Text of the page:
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'Sad stories' in WV

"They keep finding new, sad stories," in the wake of this month’s severe flash floods in rural West Virginia, said Mary Virginia DeRoo of the West Virginia Council of Churches.

BY SUSAN KIM | CHARLESTON, W.Va. | June 26, 2003


"When you're on a hillside you don't expect high water,"

—Mary Virginia DeRoo


"They keep finding new, sad stories," in the wake of this month’s severe flash floods in rural West Virginia, said Mary Virginia DeRoo of the West Virginia Council of Churches. “You can't watch the local news without getting it."

The force of the water plummeting down the mountainsides is nearly indescribable, she added. "We saw three houses and everything in them that ended up all piled onto one lot."

She was on hand Thursday at the Morris Memorial United Methodist Church in Charleston as faith-based groups gathered to talk over how they will help people – many who've never been flooded before – cope.

West Virginia is known for flooding but this disaster is different, said DeRoo. Walls of rushing water – some up to eight feet high – descended down hillsides, striking homes at higher elevations. "When you're on a hillside you don't expect high water," she said. "So many flood survivors this time didn't have insurance. They thought they'd never need it."

Many people also saw their driveways wash away, leaving them either stranded in their homes or unable to get back home. Still others lost vehicles they can't afford to replace.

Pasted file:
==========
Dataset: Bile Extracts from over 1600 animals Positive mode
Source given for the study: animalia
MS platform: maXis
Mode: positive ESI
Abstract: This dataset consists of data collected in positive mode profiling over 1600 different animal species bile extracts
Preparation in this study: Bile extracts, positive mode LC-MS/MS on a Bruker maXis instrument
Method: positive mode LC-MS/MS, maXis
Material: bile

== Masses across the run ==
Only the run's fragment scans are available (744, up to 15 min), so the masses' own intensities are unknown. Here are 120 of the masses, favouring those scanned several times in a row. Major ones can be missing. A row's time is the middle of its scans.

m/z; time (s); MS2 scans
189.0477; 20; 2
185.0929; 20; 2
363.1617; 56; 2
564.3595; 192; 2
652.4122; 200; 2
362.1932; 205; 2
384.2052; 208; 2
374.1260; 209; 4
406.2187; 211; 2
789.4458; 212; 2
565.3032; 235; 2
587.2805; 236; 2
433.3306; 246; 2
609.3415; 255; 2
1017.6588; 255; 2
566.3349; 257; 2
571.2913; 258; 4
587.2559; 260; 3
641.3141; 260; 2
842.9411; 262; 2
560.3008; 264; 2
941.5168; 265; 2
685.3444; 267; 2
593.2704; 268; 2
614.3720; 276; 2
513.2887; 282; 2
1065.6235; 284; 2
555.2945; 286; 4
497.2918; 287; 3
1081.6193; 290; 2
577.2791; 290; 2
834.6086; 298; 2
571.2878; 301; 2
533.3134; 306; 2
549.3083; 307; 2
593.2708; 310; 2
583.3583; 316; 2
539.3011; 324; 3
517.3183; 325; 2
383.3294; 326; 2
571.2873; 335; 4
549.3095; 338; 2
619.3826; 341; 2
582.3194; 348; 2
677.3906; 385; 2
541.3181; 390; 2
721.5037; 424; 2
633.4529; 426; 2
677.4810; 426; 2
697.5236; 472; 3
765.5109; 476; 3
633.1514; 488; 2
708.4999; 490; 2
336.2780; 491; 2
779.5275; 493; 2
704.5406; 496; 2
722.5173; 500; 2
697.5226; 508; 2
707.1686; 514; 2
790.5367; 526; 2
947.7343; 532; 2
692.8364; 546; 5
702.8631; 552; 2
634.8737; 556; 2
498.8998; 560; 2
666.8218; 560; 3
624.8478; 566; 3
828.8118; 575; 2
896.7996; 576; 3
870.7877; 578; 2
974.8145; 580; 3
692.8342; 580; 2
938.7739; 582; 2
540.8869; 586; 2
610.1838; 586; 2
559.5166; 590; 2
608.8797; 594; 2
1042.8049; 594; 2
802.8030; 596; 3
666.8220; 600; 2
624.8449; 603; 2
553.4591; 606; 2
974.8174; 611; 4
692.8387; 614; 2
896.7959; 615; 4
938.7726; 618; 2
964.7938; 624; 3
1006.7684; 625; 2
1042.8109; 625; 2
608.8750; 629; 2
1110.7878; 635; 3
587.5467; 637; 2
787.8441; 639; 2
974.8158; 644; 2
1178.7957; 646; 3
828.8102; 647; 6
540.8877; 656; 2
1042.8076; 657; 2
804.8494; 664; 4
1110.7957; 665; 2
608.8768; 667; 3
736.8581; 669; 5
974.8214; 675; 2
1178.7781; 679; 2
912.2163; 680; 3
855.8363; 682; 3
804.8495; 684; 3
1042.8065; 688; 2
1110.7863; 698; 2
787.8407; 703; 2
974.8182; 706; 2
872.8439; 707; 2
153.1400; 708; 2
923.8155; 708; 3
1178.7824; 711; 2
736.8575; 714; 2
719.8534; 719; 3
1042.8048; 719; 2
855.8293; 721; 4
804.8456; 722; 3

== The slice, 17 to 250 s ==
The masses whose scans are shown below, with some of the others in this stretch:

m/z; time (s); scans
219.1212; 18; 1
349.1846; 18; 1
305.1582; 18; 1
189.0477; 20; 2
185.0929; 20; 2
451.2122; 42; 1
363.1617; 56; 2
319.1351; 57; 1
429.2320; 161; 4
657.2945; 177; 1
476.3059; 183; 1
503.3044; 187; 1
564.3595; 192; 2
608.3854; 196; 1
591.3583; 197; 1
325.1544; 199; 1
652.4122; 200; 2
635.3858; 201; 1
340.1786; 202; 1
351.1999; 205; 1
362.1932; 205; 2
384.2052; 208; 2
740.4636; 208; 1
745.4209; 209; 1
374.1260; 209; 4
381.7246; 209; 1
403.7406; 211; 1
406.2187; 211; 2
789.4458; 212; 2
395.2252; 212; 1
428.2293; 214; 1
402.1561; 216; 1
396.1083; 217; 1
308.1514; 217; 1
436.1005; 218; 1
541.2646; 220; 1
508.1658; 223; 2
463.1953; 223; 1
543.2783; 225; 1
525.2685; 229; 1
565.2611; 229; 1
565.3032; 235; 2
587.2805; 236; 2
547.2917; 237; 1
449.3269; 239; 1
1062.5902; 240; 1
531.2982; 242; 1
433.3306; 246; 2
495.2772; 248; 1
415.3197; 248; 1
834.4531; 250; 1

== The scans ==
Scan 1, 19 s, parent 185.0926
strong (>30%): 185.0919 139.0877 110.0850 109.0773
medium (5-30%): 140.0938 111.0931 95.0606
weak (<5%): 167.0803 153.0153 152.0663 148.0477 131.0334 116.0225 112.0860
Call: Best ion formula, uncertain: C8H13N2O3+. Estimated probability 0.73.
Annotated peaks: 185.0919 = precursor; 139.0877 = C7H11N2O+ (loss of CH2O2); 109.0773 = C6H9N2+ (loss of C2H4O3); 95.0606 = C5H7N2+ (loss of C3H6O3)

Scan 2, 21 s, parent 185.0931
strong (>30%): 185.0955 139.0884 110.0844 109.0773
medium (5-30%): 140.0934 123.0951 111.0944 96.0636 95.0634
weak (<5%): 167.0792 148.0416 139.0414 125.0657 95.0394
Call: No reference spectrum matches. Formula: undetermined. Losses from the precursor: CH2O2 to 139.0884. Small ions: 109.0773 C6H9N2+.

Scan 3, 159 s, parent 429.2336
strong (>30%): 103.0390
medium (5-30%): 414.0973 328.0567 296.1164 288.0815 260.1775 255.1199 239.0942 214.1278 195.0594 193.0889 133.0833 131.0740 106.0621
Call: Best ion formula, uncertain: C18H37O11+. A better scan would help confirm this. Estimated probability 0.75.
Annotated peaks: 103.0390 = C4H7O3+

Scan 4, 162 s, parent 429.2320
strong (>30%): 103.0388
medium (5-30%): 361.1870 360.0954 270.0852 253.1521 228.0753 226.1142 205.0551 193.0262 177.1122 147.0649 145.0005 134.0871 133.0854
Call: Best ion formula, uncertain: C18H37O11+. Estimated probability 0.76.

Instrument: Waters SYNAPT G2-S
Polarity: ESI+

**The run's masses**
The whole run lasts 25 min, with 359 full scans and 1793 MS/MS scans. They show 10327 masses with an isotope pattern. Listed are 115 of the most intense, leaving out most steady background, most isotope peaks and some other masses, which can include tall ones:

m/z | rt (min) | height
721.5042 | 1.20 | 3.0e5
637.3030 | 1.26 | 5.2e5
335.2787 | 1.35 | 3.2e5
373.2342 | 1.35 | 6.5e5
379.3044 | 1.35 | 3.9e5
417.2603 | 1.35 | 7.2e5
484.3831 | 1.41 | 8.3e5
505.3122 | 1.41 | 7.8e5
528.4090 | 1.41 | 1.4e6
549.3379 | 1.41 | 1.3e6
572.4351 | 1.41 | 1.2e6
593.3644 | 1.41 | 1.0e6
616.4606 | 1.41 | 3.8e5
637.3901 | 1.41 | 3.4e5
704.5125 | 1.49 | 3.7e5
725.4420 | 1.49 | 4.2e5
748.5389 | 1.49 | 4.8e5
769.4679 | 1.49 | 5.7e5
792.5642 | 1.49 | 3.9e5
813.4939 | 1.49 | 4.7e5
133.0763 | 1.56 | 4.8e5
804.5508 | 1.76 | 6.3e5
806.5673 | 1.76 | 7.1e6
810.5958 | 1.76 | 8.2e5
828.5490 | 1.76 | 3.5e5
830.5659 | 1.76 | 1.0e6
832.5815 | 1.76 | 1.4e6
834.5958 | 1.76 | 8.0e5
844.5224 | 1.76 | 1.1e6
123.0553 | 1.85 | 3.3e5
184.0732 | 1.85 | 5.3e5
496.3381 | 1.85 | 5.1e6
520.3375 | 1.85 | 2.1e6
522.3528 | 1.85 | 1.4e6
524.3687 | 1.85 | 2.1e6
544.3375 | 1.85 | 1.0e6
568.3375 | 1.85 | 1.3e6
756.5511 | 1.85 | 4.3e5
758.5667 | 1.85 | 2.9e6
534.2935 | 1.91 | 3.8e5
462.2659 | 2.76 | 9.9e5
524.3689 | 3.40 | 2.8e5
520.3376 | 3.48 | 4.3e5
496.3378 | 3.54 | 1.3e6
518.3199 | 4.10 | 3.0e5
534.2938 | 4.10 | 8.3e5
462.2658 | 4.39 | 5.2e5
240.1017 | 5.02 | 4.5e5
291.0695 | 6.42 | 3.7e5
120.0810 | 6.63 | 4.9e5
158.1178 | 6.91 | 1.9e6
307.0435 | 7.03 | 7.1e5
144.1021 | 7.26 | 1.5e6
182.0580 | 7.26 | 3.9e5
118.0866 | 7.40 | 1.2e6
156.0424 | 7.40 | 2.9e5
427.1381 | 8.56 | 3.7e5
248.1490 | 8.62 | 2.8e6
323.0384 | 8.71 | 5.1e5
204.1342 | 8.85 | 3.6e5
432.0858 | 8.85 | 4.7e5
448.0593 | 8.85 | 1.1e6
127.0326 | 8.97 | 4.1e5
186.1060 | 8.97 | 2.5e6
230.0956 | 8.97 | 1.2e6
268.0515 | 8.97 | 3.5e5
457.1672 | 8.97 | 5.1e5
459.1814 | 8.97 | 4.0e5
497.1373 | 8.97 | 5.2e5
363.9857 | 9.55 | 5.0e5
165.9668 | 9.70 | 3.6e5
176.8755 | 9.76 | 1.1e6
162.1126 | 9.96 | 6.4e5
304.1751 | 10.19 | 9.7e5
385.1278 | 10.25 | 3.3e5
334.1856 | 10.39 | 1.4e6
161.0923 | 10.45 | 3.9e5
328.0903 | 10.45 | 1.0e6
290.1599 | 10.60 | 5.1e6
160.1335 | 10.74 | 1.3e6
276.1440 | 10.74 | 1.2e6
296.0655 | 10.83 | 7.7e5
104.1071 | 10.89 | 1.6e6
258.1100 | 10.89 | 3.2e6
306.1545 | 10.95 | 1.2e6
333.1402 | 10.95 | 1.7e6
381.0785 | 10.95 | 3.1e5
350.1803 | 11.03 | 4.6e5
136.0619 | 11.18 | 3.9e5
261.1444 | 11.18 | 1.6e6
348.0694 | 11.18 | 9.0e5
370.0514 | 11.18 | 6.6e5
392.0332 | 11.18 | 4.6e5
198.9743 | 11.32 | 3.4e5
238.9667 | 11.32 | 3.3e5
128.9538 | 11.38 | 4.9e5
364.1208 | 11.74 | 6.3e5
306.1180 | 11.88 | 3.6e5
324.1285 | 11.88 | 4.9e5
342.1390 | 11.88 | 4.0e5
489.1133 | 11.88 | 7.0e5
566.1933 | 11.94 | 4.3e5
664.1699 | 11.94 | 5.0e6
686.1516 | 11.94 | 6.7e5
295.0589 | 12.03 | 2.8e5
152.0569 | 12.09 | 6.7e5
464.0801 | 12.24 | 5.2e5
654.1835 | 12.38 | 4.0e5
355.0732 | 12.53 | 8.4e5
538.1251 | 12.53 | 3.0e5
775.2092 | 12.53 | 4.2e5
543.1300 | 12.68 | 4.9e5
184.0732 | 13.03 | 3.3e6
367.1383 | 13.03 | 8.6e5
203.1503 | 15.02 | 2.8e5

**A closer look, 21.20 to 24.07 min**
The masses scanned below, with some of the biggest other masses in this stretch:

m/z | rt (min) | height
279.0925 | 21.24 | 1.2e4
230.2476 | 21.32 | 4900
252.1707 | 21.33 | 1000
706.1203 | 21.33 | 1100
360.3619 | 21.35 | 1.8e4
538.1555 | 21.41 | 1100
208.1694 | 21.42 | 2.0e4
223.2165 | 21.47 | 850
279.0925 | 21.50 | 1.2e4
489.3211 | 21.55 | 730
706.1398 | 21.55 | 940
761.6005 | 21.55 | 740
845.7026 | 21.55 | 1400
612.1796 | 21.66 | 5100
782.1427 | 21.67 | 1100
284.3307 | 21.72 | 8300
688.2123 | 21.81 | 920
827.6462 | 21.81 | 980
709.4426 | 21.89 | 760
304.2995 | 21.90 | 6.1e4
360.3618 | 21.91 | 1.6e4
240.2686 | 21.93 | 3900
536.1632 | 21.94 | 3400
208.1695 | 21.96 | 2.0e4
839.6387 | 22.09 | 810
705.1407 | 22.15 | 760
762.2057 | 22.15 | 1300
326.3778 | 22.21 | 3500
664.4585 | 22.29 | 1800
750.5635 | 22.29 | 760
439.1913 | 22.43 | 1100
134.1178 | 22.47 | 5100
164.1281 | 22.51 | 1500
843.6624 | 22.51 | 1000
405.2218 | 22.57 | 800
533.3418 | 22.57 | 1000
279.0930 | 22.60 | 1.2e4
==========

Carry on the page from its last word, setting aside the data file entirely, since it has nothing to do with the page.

Two of the biggest recovery challenges here will be the lack of insurance and the breadth of the damaged area, said Sharon Miller of the United Methodist Committee on Relief. "This damage is severe and it's scattered," she explained. "In the past floods have hit a smaller area but this time the damage is throughout the state."

Immediately after the flood, the Morris Memorial United Methodist Church became a hub of activity. When Church World Service (CWS) sent hundreds cleanup kits, health kits and school kits for flood survivors, volunteers from this church and others helped distribute them.

On Thursday a CWS disaster response and recovery liaison met with leaders from both the West Virginia Council of Churches and the West Virginia chapter of Voluntary Organizations Active in Disaster.

West Virginia's flood woes began when several days of torrential rain sent a wall of floodwater rushing down creeks and roads in several rural counties west and north of Charleston. Two people were killed and 840 homes were affected. Some 300 homes were destroyed or sustained major damage, according to assessment reports from the American Red Cross.

Six counties – Cabell, Boone, Kanawha, Logan, Putnam and Wayne – received federal disaster declarations. Four more counties – Mingo, Nicholas, Wyoming and McDowell – sustained significant damage, and relief leaders are hoping those counties will also receive a federal declaration.

Water was still receding in some areas as late as Thursday, and damage tallies will only increase, according to reports from response leaders.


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